In less 20 years time, sustainable urban vertical farms will be commonplace

  6. jenybenny February 3, 2010 at 9:24 am

    I don’t think anyone is pretending that bobocop. The point is to increase people’s participation in the production of food, to increase their relationship with their environment which helps develop responsibility. Also we cannot forget that small-scale gardening is a relaxing past-time and the commitment of having nurtured your plants and watched them grow is a very attainable goal. Psychology tells us that attainable focused goals are what make people happy.

    I think this is a really great thing for people who live in urban settings because everyone I know in my town has a garden and you just can’t do that in the city. My neighbours are always offering up fresh veggies as gifts – its good why are you being a downer.

    This is great! Very aestheticaly pleaseing which I think a lot of other verticle designs are lacking.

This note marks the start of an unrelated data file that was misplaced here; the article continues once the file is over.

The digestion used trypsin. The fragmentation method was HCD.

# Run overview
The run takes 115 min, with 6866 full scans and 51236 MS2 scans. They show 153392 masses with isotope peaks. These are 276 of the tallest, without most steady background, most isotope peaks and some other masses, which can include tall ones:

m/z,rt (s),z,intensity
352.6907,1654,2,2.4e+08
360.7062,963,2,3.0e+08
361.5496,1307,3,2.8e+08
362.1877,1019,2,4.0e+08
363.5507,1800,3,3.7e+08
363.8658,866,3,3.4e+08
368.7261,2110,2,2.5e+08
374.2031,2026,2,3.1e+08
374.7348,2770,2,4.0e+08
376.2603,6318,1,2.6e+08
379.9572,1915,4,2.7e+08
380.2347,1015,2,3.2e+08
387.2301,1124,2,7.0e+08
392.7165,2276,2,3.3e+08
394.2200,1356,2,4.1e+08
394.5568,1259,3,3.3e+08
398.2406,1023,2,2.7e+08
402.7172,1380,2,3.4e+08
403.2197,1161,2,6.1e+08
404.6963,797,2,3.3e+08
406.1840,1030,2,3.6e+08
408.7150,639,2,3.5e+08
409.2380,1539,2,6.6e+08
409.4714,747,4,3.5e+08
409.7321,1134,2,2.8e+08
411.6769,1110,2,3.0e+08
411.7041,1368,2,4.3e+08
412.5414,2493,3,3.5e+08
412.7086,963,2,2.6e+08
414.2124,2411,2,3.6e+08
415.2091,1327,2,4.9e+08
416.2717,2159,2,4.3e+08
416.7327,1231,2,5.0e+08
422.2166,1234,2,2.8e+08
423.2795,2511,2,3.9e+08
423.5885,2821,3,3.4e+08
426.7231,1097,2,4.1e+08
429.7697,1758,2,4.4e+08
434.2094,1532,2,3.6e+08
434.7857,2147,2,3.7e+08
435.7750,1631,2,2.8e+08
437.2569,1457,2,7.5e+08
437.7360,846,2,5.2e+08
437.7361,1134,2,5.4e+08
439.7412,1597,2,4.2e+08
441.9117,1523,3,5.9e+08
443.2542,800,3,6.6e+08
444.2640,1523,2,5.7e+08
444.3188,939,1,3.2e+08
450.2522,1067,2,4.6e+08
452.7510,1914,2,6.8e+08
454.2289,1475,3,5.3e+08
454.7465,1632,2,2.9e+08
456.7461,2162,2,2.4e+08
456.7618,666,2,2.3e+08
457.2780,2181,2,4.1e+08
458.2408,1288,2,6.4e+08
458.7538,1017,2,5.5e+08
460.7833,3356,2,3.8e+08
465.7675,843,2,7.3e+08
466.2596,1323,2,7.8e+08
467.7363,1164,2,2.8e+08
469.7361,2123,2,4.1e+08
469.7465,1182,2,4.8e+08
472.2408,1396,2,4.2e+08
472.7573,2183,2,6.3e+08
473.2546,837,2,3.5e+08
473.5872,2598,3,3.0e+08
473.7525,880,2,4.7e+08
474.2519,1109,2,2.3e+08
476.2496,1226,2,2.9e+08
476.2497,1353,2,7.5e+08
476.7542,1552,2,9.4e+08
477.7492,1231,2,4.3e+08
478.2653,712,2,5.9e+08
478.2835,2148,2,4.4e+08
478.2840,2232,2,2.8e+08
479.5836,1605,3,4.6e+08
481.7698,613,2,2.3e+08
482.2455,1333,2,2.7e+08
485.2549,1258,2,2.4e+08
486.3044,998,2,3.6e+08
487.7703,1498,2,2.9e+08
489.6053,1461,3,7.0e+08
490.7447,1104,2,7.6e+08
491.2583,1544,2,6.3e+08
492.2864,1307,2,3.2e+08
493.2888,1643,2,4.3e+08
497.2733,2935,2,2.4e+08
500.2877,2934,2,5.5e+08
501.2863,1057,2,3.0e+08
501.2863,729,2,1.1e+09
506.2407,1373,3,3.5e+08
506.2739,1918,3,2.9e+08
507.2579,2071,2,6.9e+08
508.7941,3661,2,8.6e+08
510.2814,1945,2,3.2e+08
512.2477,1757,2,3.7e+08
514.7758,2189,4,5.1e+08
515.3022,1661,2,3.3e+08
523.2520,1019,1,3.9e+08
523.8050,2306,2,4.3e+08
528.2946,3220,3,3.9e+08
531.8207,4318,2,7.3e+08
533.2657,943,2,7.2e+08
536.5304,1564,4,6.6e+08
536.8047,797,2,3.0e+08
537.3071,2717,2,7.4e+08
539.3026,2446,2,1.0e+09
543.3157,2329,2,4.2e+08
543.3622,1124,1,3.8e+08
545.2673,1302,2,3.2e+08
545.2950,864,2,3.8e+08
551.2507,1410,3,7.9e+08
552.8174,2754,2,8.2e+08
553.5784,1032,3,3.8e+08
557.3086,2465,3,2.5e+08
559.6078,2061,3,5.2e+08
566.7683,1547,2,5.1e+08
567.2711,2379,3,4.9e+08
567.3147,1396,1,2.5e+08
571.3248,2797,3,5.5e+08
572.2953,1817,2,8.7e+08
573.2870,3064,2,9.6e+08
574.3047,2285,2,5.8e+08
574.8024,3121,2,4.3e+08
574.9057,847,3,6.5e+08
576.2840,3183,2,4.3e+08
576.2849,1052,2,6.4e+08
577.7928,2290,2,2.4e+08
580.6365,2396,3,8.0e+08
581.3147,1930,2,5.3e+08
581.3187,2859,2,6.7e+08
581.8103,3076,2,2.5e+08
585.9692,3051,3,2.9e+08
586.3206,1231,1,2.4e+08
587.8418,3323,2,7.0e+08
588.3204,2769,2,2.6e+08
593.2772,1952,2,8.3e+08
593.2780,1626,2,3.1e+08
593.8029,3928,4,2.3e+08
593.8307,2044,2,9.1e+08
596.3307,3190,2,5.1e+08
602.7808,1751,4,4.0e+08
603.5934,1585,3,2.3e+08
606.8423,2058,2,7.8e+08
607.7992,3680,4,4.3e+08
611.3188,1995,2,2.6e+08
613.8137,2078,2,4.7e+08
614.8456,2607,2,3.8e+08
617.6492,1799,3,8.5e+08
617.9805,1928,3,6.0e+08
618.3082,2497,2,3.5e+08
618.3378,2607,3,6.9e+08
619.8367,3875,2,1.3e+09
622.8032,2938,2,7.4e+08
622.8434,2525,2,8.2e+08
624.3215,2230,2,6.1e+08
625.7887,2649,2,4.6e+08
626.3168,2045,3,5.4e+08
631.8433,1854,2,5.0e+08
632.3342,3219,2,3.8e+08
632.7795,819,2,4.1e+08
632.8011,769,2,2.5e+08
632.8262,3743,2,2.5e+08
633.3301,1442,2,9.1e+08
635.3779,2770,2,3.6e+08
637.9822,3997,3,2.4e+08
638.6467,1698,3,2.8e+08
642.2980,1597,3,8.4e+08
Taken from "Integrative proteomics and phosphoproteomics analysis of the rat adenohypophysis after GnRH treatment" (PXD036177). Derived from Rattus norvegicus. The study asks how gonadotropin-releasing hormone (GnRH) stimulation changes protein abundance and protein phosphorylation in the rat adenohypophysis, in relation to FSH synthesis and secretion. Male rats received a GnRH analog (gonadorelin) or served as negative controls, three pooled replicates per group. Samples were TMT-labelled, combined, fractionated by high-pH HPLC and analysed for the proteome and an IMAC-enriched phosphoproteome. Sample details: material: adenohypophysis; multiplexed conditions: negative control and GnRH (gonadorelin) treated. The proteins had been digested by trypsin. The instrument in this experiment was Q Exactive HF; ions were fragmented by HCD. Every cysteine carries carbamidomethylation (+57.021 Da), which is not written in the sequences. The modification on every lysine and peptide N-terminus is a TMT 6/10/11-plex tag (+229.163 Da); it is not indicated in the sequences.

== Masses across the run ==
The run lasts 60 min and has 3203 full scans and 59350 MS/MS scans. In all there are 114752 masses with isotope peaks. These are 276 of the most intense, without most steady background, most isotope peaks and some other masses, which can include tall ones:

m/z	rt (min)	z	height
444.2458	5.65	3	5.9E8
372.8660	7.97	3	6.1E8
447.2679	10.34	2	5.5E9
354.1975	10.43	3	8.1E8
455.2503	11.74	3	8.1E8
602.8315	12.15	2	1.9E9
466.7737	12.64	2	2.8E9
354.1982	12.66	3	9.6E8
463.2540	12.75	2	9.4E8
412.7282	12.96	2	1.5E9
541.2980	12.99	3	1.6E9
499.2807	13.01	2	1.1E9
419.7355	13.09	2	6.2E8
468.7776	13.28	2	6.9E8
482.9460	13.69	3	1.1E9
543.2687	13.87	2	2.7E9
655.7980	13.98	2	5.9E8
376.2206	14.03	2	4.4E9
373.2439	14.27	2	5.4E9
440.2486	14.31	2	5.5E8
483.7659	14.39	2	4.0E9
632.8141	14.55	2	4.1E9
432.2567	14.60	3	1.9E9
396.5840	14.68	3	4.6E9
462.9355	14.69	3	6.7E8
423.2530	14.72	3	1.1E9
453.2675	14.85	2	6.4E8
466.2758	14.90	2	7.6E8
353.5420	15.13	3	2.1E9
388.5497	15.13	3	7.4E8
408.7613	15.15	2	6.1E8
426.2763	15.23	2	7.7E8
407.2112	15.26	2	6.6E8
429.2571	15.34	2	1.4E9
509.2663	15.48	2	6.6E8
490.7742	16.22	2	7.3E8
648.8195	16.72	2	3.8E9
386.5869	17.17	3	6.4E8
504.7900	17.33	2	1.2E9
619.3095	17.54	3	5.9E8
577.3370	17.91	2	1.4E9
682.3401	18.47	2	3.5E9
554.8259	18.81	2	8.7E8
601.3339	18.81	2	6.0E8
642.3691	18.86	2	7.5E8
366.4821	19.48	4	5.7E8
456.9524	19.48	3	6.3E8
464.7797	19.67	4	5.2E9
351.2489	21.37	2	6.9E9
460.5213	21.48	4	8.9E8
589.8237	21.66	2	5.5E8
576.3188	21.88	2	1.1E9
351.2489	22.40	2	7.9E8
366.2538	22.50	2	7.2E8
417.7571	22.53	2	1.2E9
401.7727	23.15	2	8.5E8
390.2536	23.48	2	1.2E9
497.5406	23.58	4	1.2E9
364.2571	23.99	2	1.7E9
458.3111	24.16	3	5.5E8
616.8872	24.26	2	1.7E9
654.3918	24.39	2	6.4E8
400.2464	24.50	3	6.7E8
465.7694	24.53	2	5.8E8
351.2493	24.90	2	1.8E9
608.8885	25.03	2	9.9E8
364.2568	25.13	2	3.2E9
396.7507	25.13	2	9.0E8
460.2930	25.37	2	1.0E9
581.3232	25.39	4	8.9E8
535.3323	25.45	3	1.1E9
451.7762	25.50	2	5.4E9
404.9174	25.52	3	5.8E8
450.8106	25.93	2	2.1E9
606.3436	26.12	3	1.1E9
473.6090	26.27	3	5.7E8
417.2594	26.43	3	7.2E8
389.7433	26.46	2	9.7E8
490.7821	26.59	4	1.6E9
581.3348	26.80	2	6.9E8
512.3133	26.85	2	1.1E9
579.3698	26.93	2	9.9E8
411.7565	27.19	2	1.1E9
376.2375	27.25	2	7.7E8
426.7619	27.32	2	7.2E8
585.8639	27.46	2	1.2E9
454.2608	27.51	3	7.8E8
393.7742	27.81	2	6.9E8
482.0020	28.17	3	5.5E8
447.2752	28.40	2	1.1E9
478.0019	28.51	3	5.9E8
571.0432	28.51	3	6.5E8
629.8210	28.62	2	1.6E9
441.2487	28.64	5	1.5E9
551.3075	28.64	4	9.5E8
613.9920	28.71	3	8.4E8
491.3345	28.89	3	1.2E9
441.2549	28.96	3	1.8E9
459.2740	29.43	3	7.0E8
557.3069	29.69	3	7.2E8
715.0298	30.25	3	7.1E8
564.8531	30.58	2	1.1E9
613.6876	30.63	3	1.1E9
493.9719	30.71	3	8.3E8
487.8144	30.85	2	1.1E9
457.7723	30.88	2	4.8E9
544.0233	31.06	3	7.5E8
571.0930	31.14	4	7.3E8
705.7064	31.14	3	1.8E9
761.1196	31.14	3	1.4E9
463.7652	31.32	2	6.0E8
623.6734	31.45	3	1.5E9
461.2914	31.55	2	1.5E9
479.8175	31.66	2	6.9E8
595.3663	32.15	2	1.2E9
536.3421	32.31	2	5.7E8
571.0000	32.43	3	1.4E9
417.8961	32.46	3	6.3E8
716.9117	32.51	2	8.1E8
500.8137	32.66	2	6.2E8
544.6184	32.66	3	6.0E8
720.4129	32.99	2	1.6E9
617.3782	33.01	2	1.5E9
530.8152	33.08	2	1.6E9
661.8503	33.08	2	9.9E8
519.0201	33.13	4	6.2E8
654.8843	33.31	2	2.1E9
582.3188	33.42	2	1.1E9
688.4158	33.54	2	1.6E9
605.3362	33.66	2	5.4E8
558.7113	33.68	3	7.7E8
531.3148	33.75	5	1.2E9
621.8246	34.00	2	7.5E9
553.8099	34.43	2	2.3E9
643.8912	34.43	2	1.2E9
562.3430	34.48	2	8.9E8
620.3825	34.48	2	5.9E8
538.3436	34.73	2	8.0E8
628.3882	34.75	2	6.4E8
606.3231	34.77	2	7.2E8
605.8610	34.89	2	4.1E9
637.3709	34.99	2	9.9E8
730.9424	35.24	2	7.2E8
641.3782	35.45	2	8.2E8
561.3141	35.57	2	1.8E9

7. bobocop42 January 31, 2010 at 10:31 am

    This is fine for herbs, but for any vegetables that require long periods of sunlight, you run into serious issues. Vertical gardening is a nice idea, but always remember the plants have to get their energy from somewhere. Only if you live in a penthouse or on the south face of a building (I’m assuming norther hemisphere here), will you get multiple hours of direct sunlight. if you live on the east or west side of a building, you’ll only get a few hours, and if you live on the north side, you won’t get any direct sunlight! I’m all for urban gardening as a way of getting people to better understand how food is grown and the challenges it presents, but don’t pretend that this will change the world. There is no way to get economies of scale going with individual gardens, so you quickly run into the limits and would have no hope of providing for yourself with vertical gardening.